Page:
Keith A. Stiles v. Pamela L. Stiles

Annotate this Case
Download PDF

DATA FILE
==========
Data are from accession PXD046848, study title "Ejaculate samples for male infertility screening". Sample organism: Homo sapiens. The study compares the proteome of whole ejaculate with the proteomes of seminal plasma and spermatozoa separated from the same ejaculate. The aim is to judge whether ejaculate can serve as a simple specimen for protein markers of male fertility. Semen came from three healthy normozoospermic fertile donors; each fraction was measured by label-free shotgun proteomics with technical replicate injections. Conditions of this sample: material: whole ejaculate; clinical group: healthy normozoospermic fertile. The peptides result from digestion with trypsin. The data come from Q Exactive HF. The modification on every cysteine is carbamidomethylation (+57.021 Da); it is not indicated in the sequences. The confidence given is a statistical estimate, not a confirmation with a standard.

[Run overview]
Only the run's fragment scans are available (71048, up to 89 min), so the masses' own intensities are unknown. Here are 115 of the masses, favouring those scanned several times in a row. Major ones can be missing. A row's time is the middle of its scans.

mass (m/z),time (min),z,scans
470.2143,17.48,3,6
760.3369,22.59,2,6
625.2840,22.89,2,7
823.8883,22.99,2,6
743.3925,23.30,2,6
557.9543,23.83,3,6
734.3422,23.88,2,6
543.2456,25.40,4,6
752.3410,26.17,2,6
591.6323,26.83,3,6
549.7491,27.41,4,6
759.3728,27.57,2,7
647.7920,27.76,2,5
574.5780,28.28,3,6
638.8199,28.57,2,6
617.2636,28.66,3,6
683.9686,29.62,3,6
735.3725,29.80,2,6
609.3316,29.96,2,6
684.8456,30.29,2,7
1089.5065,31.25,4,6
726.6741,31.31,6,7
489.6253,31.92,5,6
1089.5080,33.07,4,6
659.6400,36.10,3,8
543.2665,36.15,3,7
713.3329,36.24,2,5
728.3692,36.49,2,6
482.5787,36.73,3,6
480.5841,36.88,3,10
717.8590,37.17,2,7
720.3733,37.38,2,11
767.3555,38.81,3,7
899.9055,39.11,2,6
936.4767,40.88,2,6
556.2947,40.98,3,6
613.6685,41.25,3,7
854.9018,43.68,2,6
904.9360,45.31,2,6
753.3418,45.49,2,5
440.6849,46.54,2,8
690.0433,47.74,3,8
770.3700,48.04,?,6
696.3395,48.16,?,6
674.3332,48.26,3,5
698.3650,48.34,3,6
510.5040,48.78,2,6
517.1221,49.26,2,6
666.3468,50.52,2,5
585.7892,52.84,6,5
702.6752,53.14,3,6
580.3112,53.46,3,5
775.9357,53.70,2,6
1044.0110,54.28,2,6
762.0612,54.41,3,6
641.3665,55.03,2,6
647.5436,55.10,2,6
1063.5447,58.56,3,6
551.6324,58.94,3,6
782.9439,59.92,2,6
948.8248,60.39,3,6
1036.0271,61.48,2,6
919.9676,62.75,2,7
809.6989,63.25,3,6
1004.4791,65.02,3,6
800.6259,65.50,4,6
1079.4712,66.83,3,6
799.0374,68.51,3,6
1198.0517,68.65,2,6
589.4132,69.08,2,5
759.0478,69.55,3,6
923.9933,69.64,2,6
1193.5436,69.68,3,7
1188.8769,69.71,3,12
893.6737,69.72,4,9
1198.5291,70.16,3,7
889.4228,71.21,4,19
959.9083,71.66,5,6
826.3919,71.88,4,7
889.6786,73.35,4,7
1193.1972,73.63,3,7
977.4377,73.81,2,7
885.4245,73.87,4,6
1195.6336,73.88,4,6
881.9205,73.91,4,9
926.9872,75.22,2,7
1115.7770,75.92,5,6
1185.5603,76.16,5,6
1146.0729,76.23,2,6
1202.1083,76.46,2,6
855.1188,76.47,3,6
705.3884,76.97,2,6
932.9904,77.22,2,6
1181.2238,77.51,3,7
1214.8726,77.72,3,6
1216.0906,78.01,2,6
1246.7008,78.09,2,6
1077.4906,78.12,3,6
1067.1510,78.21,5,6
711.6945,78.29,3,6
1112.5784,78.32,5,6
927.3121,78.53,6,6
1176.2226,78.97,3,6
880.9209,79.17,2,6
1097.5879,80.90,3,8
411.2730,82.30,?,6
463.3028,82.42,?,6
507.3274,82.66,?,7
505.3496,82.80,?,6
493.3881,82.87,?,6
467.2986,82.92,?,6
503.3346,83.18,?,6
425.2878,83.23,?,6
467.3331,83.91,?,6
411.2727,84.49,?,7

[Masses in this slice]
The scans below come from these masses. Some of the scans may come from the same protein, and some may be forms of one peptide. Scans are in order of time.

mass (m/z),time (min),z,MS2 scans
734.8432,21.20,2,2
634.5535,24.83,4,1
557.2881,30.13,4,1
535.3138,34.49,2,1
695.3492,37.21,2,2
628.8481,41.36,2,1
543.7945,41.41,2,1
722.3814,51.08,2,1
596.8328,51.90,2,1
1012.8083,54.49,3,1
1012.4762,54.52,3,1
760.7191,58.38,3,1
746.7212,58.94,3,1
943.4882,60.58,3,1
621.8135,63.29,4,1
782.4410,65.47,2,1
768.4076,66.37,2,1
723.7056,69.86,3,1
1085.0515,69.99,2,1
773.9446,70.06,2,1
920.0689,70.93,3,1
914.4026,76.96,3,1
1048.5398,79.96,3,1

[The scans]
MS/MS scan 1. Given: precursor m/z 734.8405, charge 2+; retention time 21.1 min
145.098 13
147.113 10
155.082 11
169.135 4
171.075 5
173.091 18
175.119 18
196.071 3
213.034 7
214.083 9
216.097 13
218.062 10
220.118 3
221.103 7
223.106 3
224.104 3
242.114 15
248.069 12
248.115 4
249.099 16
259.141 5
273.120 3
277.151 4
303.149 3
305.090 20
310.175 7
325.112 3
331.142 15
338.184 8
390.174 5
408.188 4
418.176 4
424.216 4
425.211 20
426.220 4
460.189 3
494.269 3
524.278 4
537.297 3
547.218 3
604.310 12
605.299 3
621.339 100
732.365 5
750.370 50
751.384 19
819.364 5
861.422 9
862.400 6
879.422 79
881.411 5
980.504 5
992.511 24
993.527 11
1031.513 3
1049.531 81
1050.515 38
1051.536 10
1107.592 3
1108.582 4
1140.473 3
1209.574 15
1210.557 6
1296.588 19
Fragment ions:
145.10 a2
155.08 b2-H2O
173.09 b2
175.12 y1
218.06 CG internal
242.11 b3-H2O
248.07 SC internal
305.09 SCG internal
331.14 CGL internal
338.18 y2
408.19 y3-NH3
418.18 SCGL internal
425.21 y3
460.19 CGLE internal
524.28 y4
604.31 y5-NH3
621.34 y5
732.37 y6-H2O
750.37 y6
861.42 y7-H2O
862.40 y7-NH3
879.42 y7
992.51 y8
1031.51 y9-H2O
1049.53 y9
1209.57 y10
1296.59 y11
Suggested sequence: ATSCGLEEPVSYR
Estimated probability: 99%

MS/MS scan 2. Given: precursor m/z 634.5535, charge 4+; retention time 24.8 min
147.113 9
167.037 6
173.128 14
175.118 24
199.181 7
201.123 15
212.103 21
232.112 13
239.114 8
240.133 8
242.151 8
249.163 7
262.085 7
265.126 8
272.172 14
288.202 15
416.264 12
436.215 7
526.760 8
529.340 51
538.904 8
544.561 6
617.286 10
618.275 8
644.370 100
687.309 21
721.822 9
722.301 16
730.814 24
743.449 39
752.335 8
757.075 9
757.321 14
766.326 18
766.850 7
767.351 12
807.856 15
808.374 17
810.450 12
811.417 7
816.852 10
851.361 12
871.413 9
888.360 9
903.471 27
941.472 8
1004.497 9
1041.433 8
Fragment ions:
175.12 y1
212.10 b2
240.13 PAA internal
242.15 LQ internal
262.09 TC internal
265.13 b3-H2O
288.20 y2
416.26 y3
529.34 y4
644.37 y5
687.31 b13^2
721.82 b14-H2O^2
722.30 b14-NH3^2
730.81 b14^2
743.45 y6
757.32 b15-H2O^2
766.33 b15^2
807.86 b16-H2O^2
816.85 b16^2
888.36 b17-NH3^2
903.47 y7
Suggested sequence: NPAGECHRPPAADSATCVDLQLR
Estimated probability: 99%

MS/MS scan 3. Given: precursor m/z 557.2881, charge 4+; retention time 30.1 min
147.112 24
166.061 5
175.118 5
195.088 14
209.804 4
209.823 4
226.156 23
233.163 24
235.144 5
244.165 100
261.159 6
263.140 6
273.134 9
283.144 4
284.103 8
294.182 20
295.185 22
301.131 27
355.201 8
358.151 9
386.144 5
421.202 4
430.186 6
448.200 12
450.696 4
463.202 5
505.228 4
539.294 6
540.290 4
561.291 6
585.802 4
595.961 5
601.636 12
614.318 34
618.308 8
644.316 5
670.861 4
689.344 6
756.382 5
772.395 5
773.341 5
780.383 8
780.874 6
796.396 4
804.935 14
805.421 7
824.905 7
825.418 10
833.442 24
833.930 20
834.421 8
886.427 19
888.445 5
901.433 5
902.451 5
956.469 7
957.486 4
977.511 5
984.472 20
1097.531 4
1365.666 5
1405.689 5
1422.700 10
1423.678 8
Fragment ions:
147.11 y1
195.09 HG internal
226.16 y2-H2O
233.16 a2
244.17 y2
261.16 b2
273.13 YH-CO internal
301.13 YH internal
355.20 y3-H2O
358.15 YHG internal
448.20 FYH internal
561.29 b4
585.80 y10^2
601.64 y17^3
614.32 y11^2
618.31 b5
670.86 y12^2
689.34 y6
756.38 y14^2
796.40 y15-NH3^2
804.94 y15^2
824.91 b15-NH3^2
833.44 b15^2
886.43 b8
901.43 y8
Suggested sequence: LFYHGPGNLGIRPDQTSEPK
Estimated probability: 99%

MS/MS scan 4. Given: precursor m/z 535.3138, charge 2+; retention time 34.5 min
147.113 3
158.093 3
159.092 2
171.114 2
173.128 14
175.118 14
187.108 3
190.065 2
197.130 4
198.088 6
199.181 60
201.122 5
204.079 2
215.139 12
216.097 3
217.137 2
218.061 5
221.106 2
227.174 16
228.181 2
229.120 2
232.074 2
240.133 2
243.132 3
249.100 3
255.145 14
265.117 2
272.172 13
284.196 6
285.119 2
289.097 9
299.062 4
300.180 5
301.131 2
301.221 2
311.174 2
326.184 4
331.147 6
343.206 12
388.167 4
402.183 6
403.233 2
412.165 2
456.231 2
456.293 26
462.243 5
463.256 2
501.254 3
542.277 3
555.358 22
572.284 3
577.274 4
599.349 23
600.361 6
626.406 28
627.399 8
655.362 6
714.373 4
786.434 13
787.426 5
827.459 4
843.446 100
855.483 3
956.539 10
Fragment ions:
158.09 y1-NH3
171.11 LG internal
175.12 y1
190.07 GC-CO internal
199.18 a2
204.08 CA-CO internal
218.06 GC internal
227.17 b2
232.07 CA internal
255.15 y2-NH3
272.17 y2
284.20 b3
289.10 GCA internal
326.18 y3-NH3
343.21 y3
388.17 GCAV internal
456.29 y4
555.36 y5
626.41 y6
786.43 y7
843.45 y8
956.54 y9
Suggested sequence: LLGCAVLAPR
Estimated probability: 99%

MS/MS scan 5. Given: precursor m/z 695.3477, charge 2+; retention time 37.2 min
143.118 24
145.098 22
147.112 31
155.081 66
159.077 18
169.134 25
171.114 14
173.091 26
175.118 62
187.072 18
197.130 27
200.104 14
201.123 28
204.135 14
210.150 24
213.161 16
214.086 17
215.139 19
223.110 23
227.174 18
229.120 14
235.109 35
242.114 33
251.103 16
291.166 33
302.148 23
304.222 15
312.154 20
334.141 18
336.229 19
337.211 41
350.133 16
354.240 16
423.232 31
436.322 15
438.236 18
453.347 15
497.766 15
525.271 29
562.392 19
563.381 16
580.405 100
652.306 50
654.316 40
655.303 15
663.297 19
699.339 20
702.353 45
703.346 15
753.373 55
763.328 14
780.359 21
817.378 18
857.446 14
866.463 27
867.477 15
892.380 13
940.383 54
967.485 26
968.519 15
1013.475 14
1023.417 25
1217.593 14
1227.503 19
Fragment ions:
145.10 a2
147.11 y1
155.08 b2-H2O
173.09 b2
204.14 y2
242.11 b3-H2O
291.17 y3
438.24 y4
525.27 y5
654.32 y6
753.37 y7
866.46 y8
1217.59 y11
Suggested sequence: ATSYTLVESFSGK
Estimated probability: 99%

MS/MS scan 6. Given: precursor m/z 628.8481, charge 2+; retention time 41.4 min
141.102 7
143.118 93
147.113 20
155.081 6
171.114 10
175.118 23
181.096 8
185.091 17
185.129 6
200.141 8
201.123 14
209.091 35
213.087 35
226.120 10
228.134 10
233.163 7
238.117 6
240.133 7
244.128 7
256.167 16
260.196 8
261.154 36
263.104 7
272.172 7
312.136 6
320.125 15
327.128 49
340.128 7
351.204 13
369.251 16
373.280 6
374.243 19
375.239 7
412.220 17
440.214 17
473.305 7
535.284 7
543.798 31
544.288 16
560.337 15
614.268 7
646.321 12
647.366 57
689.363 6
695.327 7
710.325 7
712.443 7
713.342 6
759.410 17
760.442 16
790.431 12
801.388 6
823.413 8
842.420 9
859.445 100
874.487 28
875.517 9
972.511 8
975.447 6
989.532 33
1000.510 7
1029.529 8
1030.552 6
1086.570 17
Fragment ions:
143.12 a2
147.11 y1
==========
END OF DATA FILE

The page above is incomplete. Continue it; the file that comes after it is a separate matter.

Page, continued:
COURT OF APPEALS OF VIRGINIA Present: Judges Kelsey, McClanahan and Senior Judge Bumgardner Argued at Alexandria, Virginia KEITH A. STILES v. Record No. 2659-05-4 OPINION BY JUDGE ELIZABETH A. McCLANAHAN AUGUST 1, 2006 PAMELA L. STILES FROM THE CIRCUIT COURT OF FAIRFAX COUNTY Leslie M. Alden, Judge David L. Duff (The Duff Law Firm, on brief), for appellant. Erroll T. Moore (Robert A. Ades & Associates, P.C., on brief), for appellee. On September 30, 2005, the trial court modified Keith A. Stiles s child support obligation. He maintains the trial court erred in making the modification retroactive to January 1, 2002. 1 The father contends that Pamela L. Stiles s request for retroactive modification is barred by res judicata and laches, and precluded by Code § 20-108. Finding no reversible error, we affirm. BACKGROUND We view the evidence in the light most favorable to the mother. Mullin v. Mullin, 45 Va. App. 289, 299, 610 S.E.2d 331, 336 (2005). The parties married in 1988, had two children (b. 1987 and 1992), and were divorced by decree dated April 6, 1998. The decree ordered the father to pay monthly child support of $994 and monthly spousal support of $700. 1 The father does not contest the increase in the amount of child support. The father was dismissed from his job on April 29, 1999, and filed a lawsuit against his employer for wrongful termination.2 He filed a petition to reduce his child and spousal support obligations and, by order dated February 10, 2000, the trial court reduced his monthly payments to $657 and $350 respectively. On December 26, 2000, the mother filed a Motion for Modification of Child Support and Alimony on the ground that the father had increased his income through other employment and had been awarded $3.1 million dollars in a lawsuit. The cover letter that accompanied the petition to the clerk specifically requested that the case not be placed on the Court s docket at this time. The petition was served on the father on January 5, 2001. Acting pro se, the father filed a Motion to Terminate Alimony due to the mother s cohabitation. After an ore tenus hearing on May 9, 2001, the trial court terminated the father s obligation to pay spousal support.3 On August 15, 2001, the mother sought assistance from the Division of Child Support Enforcement to increase the father s child support obligation. DCSE refused to take her case because the case was not old enough. In December 2004, the mother again contacted DCSE. On April 15, 2005, DCSE filed a petition to intervene on her behalf and to modify child support. DCSE averred that financial hardship caused the mother to apply for food stamps and move out of her former home while the father s ability to pay substantially changed due to his $2.325 million settlement. 2 On December 4, 2000, the father won a jury verdict of $3.1 million in the lawsuit, but the employer appealed. The parties settled the matter in June 2001, and the father received $2.325 million. As part of the settlement, he was re-hired for one month and then retired with 25 years of service. His retirement benefits of $3,300 per month commenced in December 2002. 3 The father agreed, by letter dated July 12, 2001, to provide additional support for the children and moved to Florida at the end of August 2001. He does not seek credit for these nonconforming payments, but contends the court s child support award resulted in a windfall to the mother. -2- The father subsequently filed a petition to recalculate child support because the eldest child would be emancipated in July 2005, and he requested the trial court place the matter on the docket for August 31, 2005. On August 24, 2005, the mother filed a Motion for Modification of Child Support requesting that the modified award be applied from December 2000, the date on which her earlier Motion was filed, but never heard. She alleged that the father s financial circumstances have materially changed since December 2000, which warrants an upward modification of his child support obligation. After an ore tenus hearing on August 31, 2005, the trial court determined that the mother s claim for modification of child support was not litigated back in May 2001 and the Final Order entered at that time did not resolve the dispute about child support. The court modified child support as of January 1, 2002, and held the father in arrears in the amount of $42,282, plus interest at the judgment rate. The father contends the trial court erred in finding that the mother s 2000 petition for modification of child support remained alive and in modifying child support retroactive to January 1, 2002. He maintains the mother s claim is barred by the doctrine of res judicata and asserts the defense of laches. Finally, he contends the trial court s retroactive ruling is contrary to the intent of Code § 20-108. ANALYSIS We begin our analysis by recognizing the well-established principle that all trial court rulings come to an appellate court with a presumption of correctness. Thus, we will not invalidate a court s decree unless the only reasonable interpretation thereof requires invalidation. Riggins v. O Brien, 263 Va. 444, 448, 559 S.E.2d 673, 675-76 (2002) (citation omitted). -3- The father maintains the mother s pleading seeking modification of child support was before the trial court at the 2001 hearing and its order, titled Final Order, disposed of all claims that had been or could have been litigated at that time. He thus contends the order disposed of the pending child support modification claim before the court. As such, he argues the mother s current prosecution of that claim is barred by res judicata and laches. We disagree. At the hearing, the trial court only addressed the father s motion to terminate spousal support based on the mother s cohabitation. There was no hearing, no consideration, and no adjudication of the mother s claim for modification of child support. The May 9, 2001 order specifically recited that this cause came to be heard . . . on the Plaintiff s/Defendant s motion for [sic] terminate alimony. The trial court s order addressed only spousal support and gave only one directive, which related solely to that claim: For all the reasons stated on the record, alimony payable to the [mother] is terminated. While the court s order was captioned Final Order, it did not remove the case from the docket or end the cause. See Travis v. Finley, 36 Va. App. 189, 195, 548 S.E.2d 906, 909 (2001) (order was final as to determination of custody but not as to remaining claims regarding contempt, visitation, child support, health insurance, attorney s fees and sanctions against mother ); Mina v. Mina, 45 Va. App. 215, 220, 609 S.E.2d 622, 625 (2005) (holding that trial court did not lose jurisdiction in divorce case to hear wife s claim for attorney s fees more than twenty-one days after entry of order on merits of property-related claim where court had earlier bifurcated the two claims for trial); see also Estate of Hackler v. Hackler, 44 Va. App. 51, 60-62, 602 S.E.2d 426, 430-31 (2004) (label of Final Order is not conclusive as to whether the matter is still open ). We therefore conclude that the order adjudicating spousal support was not a final judgment with regard to child support, thus negating application of the res judicata bar. Unless there is a final judgment, res judicata is not applied. [T]he party seeking to assert res judicata -4- . . . must prove that the [tribunal] rendered a final judgment in its favor. Rusty s Welding Serv., Inc. v. Gibson, 29 Va. App. 119, 128, 510 S.E.2d 255, 259 (1999) (en banc) (citing Straessle v. Air Line Pilots Ass n, Int l, 253 Va. 349, 353, 485 S.E.2d 387, 389 (1997)). A judgment or decree, in turn, is final only when it disposes of the whole subject, gives all the relief that is contemplated and leaves nothing to be done by the court in the cause except its ministerial execution. Lewis v. Lewis, 271 Va. 520, 528 n.3, 628 S.E.2d 314, 318 n.3 (2006) (quoting Brooks v. Roanoke County Sanitation Auth., 201 Va. 934, 936, 114 S.E.2d 758, 760 (1960)). The father also maintains that the mother was obligated to act upon her petition in a timely fashion and by having failed to do so for more than four years, she defaulted her 2000 request for modification. Thus, he argues, the trial court s child support ruling, from which he claims he was prejudiced, is barred by the defense of laches. Laches is such neglect or omission to do what one should do as warrants the presumption that he has abandoned his claim, and declines to assert his right. Pittman v. Pittman, 208 Va. 476, 479, 158 S.E.2d 746, 749 (1968) (citation omitted). Laches is an omission to assert a right for an unreasonable and unexplained length of time, under circumstances prejudicial to the adverse party. Finkel Outdoor Prods., Inc. v. Bell, 205 Va. 927, 933, 140 S.E.2d 695, 699 (1965).4 4 However, the defense does not apply to one who is ignorant of [her] rights. . . . This defense is only permitted to defeat an acknowledged right on the ground that laches affords evidence that the right has been abandoned. Rutledge v. Rutledge, 204 Va. 522, 530, 132 S.E.2d 469, 475 (1963) (citation omitted). See also Craufurd v. Smith, 93 Va. 623, 631, 23 S.E. 235, 237 (1895) ( No lapse of time, no delay in bringing the suit, however long, will defeat the remedy in cases of fraud or mutual mistake, provided the injured party, during all this interval, was ignorant of the fraud or mistake without fault on his part. ). -5- The mother asserted her right by filing the petition for modification of child support and serving it on the father in January 2001. She did not abandon her claim.5 While the father contends the mother was required to exercise due diligence in pursuing her claim, the law requires the moving party to exercise due diligence in the service of a petition for support, and by implication a petition for modification of support, on the respondent. Peter N. Swisher, Lawrence D. Diehl, and James R. Cottrell, Family Law: Theory, Practice, and Forms § 10:2, 370 (2005). The father was served and had notice of her claim. Both parties could have, but did not, request the court to either address child support at the spousal support hearing or separately set the matter on the court s docket. Whether to apply laches to an equitable claim is a matter left to the discretion of the trial court. While parties are not encouraged to sit on their rights, the father was aware of the pending claim and neither party asked the court to address it until 2005. Furthermore, while the petition was pending, no evidence was lost. Cf. Rowe v. Big Sandy Coal Corp., 197 Va. 136, 144, 87 S.E.2d 763, 768 (1955) (thirty-three year delay in asserting claim to land is unreasonable delay without excuse resulting in the loss of material evidence that disadvantaged other parties and warranted the court s denial of equitable relief ). Consequently, the father was not prejudiced by the delay. Finally, the father argues that the General Assembly could not have intended Code § 20-108 to apply where a party serves a petition and, without justification or excuse, never acts on the same. 6 On the contrary, that code section clearly allows the trial court to modify child 5 Moreover, the mother requested assistance from DCSE in 2001 to modify the child support award, but DCSE rejected her case. 6 The father s third Question Presented is that The intent of Code § 20-108.1 precludes the trial judge s retroactivity ruling. However, he conceded at oral argument that Code § 20-108 was the applicable statute. -6- support awards with respect to any period during which there is a pending petition for modification in any court, but only from the date that notice of such petition has been given to the responding party. Code § 20-108; see also Riggins, 263 Va. at 447, 559 S.E.2d at 675. [W]hether to make modification of a support order effective during a period when a petition is pending is entirely within the discretion of the trial court. O Brien v. Rose, 14 Va. App. 960, 965, 420 S.E.2d 246, 249 (1992); see also Cirrito v. Cirrito, 44 Va. App. 287, 310, 605 S.E.2d 268, 279 (2004). The court s paramount concern when awarding child support is the best interest of the children. Code § 20-108; see also Riggins, 263 Va. at 447, 559 S.E.2d at 675; Conway v. Conway, 10 Va. App. 653, 658, 395 S.E.2d 464, 466-67 (1990) ( The court must consider the basic needs of the child, the parent s ability to pay, and to the extent that the parent is able to provide more than the basic necessities of life, the degree to which the child should reasonably share in his or her parents prosperity. ). The father was served with the petition in January 2001. The trial court considered the changed circumstances of the parties and the best interest of the children and modified support as of January 1, 2002. Code § 20-108. On this record, we cannot say the trial court abused its discretion or was plainly wrong in modifying the award while the mother s petition was pending. CONCLUSION The trial court did not err in finding that neither res judicata nor laches barred its child support ruling. Accordingly, we affirm the court s modification of the child support award to January 1, 2002 and its finding that the father was in arrears in the amount of $42,282, plus interest. Affirmed. -7-